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29 Οκτ 2013 (πριν από 3 χρόνια και 9 μήνες)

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Team:

Grey, Davis,
Miles, Conder

Subject:
Reading


Week of:
September 10
th


14
th



Vocabulary:

Reading Work shop, book nooks, just right books,
reading log, genre
,
Visualizing


Curriculum Learning

Objectives:



Procedures/Activities



Assessments


M

O

N

D

A

Y

o

I can
identify whether
a noun is proper or
common and capitalize
proper nouns.

o

I can use my rules for
capitalizing and
underlining book titles



L.3.1.

Demonstrate command
of the conventi ons of
standard

Engli sh grammar
and usage when wri ti ng or
speaki ng.

o

Explai n the functi on of nouns,
pronouns, verbs, adjecti ves,
and adverbs i n general and
thei r functi ons i n parti cular
sentences




L.3.2.

Demonstrate command
of the conventi ons of
standard Engli sh
capi tali z
ati on, punctuati on,
and spelli ng when wri ti ng.

o

Capi tali ze appropriate words
i n ti tles
.


I can spell words with
a long

O/OW

vowel.



RF.3.3.

Know and apply
grade
-
level phonics and
word analysis skills in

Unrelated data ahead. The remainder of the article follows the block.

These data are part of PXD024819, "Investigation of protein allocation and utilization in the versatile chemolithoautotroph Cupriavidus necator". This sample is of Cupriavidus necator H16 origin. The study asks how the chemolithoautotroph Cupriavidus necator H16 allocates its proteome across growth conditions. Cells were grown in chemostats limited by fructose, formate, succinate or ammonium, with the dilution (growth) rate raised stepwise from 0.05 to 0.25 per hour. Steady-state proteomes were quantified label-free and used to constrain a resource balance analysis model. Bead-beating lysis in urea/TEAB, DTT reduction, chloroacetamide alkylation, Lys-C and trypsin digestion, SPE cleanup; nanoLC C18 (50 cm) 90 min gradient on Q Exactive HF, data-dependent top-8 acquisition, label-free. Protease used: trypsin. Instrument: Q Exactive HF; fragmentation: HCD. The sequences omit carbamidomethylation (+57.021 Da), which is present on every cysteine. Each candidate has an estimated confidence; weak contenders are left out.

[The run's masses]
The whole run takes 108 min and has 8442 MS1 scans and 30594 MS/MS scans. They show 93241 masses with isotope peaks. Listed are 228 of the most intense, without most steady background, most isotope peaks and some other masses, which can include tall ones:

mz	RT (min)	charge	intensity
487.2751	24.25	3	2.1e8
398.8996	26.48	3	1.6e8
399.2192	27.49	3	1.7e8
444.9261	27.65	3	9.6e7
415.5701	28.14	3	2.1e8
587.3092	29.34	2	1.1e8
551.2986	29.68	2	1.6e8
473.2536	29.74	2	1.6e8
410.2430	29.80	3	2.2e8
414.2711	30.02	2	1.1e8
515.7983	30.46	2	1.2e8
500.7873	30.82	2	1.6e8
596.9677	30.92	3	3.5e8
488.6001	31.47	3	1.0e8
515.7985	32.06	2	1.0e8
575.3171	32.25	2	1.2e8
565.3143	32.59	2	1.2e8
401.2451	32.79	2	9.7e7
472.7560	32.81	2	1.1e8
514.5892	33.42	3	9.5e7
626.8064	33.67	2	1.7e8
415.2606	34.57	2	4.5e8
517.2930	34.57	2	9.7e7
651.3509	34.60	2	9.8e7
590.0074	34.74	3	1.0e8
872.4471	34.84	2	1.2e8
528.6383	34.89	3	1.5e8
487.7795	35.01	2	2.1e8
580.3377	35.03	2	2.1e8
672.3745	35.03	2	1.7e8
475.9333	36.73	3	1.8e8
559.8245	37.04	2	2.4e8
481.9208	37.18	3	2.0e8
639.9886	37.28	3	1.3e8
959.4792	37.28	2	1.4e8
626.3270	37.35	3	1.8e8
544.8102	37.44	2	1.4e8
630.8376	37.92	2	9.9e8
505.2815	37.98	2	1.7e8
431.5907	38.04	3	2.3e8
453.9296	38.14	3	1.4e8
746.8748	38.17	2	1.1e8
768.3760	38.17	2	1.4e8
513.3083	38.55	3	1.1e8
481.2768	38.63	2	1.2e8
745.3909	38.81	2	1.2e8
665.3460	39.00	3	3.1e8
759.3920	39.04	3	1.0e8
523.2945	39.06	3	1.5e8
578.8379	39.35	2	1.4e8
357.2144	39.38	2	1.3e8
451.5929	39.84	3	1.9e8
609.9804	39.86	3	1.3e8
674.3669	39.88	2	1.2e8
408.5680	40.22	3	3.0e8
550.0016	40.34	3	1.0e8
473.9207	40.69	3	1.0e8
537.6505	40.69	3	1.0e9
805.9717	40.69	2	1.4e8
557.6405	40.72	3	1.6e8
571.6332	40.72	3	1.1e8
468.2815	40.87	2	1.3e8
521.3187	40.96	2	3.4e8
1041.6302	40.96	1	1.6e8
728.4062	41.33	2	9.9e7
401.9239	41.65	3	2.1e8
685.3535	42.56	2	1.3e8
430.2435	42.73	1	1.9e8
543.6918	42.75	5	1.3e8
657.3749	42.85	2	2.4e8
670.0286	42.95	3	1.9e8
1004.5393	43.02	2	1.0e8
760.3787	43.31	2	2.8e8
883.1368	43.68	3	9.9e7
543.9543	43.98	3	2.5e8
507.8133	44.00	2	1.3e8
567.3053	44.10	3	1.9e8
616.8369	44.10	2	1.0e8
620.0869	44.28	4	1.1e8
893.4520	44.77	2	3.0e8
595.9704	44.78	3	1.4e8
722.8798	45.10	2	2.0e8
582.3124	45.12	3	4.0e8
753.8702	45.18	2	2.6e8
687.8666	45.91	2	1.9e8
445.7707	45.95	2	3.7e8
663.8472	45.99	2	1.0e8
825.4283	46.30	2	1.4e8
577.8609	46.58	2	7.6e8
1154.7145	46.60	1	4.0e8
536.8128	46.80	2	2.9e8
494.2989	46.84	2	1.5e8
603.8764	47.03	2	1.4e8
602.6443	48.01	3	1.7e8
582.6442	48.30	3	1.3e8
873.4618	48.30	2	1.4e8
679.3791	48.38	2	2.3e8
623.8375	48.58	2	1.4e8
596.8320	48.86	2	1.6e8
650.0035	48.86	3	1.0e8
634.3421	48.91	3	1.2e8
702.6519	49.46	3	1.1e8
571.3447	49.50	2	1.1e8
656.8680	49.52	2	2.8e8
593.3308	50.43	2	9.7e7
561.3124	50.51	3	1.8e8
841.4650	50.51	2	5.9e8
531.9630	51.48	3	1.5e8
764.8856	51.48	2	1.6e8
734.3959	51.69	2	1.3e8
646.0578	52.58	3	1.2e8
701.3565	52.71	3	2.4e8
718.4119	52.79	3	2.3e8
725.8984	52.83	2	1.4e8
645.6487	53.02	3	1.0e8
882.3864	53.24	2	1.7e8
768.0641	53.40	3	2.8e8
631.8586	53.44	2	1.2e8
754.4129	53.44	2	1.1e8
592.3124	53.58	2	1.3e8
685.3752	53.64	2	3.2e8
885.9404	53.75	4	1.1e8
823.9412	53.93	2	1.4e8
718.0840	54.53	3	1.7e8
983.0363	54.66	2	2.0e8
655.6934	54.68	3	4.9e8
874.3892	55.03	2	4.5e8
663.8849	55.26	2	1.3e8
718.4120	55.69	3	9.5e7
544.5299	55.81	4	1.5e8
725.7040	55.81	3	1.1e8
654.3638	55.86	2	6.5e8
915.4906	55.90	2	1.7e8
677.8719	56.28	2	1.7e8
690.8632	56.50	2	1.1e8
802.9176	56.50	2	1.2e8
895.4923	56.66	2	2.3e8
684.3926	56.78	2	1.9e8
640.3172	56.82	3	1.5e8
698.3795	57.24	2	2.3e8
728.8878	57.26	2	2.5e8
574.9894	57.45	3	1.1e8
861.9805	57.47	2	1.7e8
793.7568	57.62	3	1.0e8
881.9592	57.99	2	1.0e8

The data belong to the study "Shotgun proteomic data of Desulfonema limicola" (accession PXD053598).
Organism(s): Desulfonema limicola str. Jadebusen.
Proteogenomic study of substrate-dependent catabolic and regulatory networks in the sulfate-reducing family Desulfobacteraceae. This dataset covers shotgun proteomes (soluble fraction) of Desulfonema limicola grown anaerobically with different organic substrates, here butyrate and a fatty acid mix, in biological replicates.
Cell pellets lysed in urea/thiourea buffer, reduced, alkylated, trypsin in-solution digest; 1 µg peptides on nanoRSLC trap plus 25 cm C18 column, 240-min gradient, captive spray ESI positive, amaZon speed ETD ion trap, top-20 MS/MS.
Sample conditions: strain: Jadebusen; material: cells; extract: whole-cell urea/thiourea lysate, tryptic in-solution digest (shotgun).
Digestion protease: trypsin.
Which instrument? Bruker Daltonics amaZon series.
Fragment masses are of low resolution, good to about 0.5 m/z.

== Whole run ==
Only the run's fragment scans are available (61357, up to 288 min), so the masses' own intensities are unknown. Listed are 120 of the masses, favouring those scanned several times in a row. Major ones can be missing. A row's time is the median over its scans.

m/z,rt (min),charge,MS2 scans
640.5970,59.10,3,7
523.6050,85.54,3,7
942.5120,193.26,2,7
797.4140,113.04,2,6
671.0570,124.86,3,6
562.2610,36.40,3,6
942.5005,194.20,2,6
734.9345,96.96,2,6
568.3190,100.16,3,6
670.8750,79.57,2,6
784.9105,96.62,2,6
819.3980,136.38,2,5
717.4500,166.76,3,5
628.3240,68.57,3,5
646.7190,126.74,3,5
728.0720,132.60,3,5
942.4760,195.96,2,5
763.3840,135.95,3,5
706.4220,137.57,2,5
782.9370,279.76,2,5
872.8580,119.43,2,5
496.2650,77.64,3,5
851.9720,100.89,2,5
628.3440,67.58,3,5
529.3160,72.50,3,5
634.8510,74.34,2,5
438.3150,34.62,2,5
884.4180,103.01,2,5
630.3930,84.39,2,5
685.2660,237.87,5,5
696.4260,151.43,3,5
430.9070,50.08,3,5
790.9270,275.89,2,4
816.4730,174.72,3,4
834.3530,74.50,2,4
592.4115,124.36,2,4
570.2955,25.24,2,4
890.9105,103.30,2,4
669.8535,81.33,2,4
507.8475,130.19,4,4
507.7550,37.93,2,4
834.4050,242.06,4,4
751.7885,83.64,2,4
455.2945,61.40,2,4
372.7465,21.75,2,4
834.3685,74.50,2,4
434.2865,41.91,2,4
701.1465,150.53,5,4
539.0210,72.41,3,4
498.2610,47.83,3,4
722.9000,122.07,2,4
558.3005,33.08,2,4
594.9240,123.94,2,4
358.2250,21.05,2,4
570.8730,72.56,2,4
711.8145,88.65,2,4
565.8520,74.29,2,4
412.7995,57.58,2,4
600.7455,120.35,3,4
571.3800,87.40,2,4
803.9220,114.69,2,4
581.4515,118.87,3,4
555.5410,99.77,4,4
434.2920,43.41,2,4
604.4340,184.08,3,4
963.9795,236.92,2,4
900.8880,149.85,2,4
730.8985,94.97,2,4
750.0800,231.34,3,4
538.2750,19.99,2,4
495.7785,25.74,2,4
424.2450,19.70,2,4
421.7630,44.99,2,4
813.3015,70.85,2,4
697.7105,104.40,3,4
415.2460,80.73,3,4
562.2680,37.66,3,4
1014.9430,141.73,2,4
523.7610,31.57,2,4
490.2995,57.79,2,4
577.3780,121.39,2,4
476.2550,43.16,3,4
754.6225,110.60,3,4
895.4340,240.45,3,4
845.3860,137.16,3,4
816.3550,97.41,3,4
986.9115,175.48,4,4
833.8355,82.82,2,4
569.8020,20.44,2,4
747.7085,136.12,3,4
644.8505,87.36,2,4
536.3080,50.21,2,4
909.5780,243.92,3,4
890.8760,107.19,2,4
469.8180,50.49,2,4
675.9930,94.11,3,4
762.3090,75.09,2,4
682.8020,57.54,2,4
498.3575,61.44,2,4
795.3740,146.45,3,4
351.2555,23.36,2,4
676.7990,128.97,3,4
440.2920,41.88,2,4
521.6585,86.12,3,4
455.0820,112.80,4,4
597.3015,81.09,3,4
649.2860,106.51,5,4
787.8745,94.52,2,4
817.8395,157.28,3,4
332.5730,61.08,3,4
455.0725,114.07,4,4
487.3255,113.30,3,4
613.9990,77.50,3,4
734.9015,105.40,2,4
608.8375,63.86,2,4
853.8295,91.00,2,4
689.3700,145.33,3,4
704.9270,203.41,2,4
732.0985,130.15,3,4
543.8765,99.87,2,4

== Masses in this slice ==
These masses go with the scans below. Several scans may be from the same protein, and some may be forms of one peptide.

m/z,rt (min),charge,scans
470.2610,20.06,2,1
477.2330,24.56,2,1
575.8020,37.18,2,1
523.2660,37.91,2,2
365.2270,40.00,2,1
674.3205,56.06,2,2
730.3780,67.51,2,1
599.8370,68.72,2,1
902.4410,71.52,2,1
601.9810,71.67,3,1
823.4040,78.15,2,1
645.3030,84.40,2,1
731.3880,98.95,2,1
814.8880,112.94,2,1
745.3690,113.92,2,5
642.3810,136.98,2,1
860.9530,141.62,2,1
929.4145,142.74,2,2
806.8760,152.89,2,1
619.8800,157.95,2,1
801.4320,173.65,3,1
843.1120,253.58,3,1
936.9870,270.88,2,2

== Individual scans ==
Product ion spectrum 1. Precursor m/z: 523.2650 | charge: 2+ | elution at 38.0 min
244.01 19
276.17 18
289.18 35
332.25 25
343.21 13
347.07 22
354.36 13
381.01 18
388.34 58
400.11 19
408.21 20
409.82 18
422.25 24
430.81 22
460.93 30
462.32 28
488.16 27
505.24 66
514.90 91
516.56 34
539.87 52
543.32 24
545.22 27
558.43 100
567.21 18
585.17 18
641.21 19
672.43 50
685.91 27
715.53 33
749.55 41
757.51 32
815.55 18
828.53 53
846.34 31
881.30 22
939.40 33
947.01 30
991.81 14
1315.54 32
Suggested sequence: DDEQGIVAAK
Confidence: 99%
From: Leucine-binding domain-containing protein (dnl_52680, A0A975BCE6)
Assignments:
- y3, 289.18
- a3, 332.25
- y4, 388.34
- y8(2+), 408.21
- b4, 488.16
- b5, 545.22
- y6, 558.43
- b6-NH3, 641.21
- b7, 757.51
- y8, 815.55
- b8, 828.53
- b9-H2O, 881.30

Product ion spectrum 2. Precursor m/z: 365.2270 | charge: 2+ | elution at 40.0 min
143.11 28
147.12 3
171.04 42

DLI


Day 1
-
Focus skill


Proper and Common Nouns/Book
Titles
-

Use direct whole class
instruction to introduce the focus skill. Students will complete Day one practice task to follow up on
mini lesson


Word Study


Focus Skill


Long /0/OW/Open Syllables

Grow, follow, shown, own, window, over, open, robot, total,
motor, there, their, those, also, almost
,
known, thrown, rainbow, bonus, moment

(last five words are challenge words)

Students will take a practice test o
n above words. Any word spelled incorrectly should be rewritten
5 times on the back of practice test
for homework and returned Thursday.


Reading Workshop

Standard Name
: Identify character traits in a story.

Supporting Text:
How to Eat Fried Worms

Objective:

I can

identify character traits of characters in a story.

Do
-
Now:

Round robin activity. Create a list of a minimum of 5 characters that you
have studied so far in your class. Put their names on chart paper and post in 5 areas
of the room, have students count off by 5’s and circulate in groups. Tell them they
can write o
ne word they could use to describe the character that they see. You can
also do this with as many characters as you have students for. You can put it on
paper and pass it around, or each group of students seated at a table can do one
character or pass arou
nd characters at the table.